When quarantine struck, it really did feel like humanity held its collective breaths. Many places of employment ground to a halt, shortened their hours and/or staff, or switched to online production. The economy tanked, unemployment hit record highs, and people stopped going outside. Grocery and food delivery shifted from something disabled people used to something everyone was using. Suddenly Amazon and InstaCart were taking in record profits, while everyone scrambled to adjust to a new way of normal. The tension felt as we waited to see what would happen next and how long this would last, a tension that’s still here for those of us at high risk and those paying attention to the data, that tension felt akin to holding ones breath too long.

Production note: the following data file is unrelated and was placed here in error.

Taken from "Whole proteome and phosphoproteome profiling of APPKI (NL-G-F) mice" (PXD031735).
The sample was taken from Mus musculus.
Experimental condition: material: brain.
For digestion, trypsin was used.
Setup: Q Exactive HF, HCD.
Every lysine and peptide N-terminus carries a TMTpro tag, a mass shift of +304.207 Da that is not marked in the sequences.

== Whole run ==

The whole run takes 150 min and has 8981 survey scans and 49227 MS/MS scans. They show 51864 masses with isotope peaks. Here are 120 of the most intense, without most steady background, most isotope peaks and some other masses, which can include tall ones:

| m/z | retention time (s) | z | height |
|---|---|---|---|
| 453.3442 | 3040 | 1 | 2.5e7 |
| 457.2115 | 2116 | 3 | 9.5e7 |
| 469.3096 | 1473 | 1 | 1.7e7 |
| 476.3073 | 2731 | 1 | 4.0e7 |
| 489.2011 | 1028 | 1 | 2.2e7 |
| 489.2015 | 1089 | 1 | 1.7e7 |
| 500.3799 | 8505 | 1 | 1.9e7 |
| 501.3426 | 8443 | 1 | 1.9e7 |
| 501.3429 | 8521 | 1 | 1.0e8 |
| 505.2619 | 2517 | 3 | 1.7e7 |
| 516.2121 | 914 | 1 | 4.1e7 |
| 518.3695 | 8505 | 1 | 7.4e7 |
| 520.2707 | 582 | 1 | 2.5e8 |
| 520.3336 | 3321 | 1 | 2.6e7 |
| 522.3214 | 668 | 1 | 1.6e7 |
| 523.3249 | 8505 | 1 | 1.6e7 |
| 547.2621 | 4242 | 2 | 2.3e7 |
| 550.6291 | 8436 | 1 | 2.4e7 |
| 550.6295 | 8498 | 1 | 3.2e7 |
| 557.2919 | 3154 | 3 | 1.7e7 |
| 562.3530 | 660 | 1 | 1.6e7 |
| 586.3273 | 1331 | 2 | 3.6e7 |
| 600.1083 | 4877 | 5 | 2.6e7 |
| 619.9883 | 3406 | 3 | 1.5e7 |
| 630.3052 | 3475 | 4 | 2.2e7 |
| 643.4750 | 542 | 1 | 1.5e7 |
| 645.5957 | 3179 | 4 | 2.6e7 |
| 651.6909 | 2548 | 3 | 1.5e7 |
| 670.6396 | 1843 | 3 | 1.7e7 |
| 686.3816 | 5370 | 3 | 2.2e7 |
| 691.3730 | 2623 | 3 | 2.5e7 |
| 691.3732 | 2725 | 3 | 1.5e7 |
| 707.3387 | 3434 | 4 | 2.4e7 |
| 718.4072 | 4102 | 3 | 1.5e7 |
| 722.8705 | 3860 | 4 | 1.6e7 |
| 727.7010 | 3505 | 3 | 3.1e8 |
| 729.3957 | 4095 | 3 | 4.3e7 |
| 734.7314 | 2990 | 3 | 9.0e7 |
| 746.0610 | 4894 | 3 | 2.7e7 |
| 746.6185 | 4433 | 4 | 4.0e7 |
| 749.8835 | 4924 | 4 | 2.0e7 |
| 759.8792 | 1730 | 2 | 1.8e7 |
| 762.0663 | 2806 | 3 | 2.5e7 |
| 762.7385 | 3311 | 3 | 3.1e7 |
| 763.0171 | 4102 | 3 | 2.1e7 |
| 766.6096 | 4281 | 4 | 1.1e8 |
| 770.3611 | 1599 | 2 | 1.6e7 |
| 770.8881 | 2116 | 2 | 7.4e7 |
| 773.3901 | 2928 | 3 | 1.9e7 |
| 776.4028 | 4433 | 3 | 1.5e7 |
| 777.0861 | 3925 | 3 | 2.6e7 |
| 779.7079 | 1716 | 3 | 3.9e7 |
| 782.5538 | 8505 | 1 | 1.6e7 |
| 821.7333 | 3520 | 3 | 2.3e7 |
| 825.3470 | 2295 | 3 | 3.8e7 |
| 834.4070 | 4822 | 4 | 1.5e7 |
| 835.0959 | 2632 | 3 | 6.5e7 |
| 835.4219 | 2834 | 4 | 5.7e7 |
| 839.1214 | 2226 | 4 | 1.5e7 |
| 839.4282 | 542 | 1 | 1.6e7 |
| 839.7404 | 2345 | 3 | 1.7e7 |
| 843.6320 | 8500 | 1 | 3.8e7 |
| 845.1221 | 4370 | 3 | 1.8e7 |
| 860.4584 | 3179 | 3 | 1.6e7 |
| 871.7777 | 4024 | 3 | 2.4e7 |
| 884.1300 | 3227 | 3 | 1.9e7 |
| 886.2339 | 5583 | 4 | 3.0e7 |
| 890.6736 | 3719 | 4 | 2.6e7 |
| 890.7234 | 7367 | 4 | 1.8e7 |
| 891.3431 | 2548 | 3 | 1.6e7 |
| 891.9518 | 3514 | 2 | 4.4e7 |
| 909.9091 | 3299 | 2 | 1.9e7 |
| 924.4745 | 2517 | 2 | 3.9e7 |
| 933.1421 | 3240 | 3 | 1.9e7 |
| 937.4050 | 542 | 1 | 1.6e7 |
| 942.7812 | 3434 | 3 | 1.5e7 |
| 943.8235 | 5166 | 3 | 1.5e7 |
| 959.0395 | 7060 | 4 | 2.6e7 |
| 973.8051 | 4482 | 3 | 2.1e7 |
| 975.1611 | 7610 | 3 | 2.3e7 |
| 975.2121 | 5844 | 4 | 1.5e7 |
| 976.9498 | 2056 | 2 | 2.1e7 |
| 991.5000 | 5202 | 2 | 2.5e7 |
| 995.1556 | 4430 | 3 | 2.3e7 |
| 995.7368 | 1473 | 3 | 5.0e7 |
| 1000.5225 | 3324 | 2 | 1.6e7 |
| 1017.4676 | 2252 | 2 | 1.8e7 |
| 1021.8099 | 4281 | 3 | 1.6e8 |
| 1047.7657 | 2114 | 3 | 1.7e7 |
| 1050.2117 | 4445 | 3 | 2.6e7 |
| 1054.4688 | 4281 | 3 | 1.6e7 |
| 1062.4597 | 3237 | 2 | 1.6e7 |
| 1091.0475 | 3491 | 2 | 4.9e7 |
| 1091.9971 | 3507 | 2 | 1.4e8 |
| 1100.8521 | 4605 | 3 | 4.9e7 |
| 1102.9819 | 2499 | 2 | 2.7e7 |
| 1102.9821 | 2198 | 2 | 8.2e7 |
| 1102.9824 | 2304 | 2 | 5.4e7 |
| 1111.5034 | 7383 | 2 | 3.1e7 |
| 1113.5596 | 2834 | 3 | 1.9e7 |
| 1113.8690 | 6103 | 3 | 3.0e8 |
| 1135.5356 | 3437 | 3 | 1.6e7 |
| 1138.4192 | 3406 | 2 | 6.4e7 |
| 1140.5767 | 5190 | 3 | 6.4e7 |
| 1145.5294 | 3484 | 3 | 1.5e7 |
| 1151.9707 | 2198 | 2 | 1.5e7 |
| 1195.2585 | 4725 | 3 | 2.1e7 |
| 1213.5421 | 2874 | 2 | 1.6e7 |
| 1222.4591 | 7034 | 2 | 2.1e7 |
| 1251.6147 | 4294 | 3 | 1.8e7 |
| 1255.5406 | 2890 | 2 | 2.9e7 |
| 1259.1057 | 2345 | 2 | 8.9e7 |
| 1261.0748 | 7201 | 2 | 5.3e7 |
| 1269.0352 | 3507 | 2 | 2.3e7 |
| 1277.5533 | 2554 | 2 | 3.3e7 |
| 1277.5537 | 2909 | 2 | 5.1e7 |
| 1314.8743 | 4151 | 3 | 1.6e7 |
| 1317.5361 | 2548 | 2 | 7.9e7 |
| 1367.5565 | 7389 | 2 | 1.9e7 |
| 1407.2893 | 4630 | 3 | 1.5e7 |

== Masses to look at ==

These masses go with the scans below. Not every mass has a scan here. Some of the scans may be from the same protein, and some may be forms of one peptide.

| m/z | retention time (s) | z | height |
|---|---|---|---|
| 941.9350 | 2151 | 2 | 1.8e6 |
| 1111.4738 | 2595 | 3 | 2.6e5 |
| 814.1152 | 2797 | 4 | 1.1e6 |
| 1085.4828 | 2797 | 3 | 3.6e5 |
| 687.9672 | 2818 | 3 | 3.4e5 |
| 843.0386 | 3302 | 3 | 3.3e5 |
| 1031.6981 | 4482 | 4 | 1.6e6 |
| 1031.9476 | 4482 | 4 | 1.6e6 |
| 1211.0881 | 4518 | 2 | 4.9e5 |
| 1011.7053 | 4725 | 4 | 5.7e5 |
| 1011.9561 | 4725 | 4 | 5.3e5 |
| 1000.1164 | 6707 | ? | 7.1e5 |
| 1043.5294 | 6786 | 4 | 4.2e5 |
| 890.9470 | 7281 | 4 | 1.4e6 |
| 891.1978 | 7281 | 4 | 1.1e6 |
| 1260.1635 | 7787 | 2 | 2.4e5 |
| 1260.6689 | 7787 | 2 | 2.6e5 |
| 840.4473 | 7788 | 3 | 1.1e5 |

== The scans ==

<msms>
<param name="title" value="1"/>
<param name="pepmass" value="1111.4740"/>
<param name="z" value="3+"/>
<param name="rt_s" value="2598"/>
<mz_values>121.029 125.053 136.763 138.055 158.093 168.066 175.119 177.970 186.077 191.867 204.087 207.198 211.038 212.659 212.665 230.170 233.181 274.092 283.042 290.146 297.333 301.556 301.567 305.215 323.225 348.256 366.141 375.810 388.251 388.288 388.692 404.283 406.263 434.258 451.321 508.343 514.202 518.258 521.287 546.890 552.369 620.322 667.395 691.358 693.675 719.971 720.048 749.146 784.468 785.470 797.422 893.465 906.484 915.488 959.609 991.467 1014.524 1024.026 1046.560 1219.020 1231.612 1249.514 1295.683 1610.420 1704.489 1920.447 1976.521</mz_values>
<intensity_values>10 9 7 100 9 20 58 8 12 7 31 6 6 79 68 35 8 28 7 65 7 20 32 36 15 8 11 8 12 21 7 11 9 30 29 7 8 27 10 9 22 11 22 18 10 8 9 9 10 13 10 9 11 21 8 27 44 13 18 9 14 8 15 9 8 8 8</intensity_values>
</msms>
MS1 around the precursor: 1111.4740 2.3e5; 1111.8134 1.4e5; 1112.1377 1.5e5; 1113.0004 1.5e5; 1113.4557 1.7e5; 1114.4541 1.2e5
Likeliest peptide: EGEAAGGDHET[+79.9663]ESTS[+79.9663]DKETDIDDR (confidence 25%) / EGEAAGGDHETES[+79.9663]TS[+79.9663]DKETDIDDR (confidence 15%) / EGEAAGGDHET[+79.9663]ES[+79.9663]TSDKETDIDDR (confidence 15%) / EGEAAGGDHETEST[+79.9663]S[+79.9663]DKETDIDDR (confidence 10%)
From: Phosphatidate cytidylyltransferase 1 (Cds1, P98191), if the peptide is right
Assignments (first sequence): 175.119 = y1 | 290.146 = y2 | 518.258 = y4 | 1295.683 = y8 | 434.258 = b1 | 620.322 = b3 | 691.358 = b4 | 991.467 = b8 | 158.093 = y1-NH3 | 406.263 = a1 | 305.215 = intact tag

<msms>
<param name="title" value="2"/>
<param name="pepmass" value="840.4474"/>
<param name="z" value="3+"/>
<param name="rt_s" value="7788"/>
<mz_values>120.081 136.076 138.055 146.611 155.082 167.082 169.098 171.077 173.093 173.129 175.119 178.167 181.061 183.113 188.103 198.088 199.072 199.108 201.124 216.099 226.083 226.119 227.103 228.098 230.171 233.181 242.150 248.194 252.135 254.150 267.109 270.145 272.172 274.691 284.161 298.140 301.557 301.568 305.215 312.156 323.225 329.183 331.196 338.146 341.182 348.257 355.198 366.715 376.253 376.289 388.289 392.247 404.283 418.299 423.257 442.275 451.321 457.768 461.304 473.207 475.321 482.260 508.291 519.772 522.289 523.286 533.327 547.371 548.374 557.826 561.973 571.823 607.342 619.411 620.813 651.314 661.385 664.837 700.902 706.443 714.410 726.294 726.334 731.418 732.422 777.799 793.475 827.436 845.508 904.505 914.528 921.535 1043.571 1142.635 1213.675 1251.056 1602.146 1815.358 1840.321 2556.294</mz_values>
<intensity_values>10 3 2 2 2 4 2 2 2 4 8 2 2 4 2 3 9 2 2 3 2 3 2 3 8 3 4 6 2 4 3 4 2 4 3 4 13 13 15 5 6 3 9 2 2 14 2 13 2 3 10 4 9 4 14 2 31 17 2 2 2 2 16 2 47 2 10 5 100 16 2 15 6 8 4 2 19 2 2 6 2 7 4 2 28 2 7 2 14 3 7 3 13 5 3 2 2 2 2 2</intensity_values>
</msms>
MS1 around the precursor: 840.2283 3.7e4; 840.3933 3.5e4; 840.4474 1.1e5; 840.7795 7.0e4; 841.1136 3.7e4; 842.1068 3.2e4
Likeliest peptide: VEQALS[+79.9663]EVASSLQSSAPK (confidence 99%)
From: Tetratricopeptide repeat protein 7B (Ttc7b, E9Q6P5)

Riley’s panic in the second picture is how I often feel when I wake up and catch up on the news.
Had a writer written this plot–murder hornets + pandemic + police brutality + sandstorm from Africa + people refusing to wear masks because of their rights??–no publisher would have bought it. I don’t want to know what I get to check off next from my 2020 Bingo Card.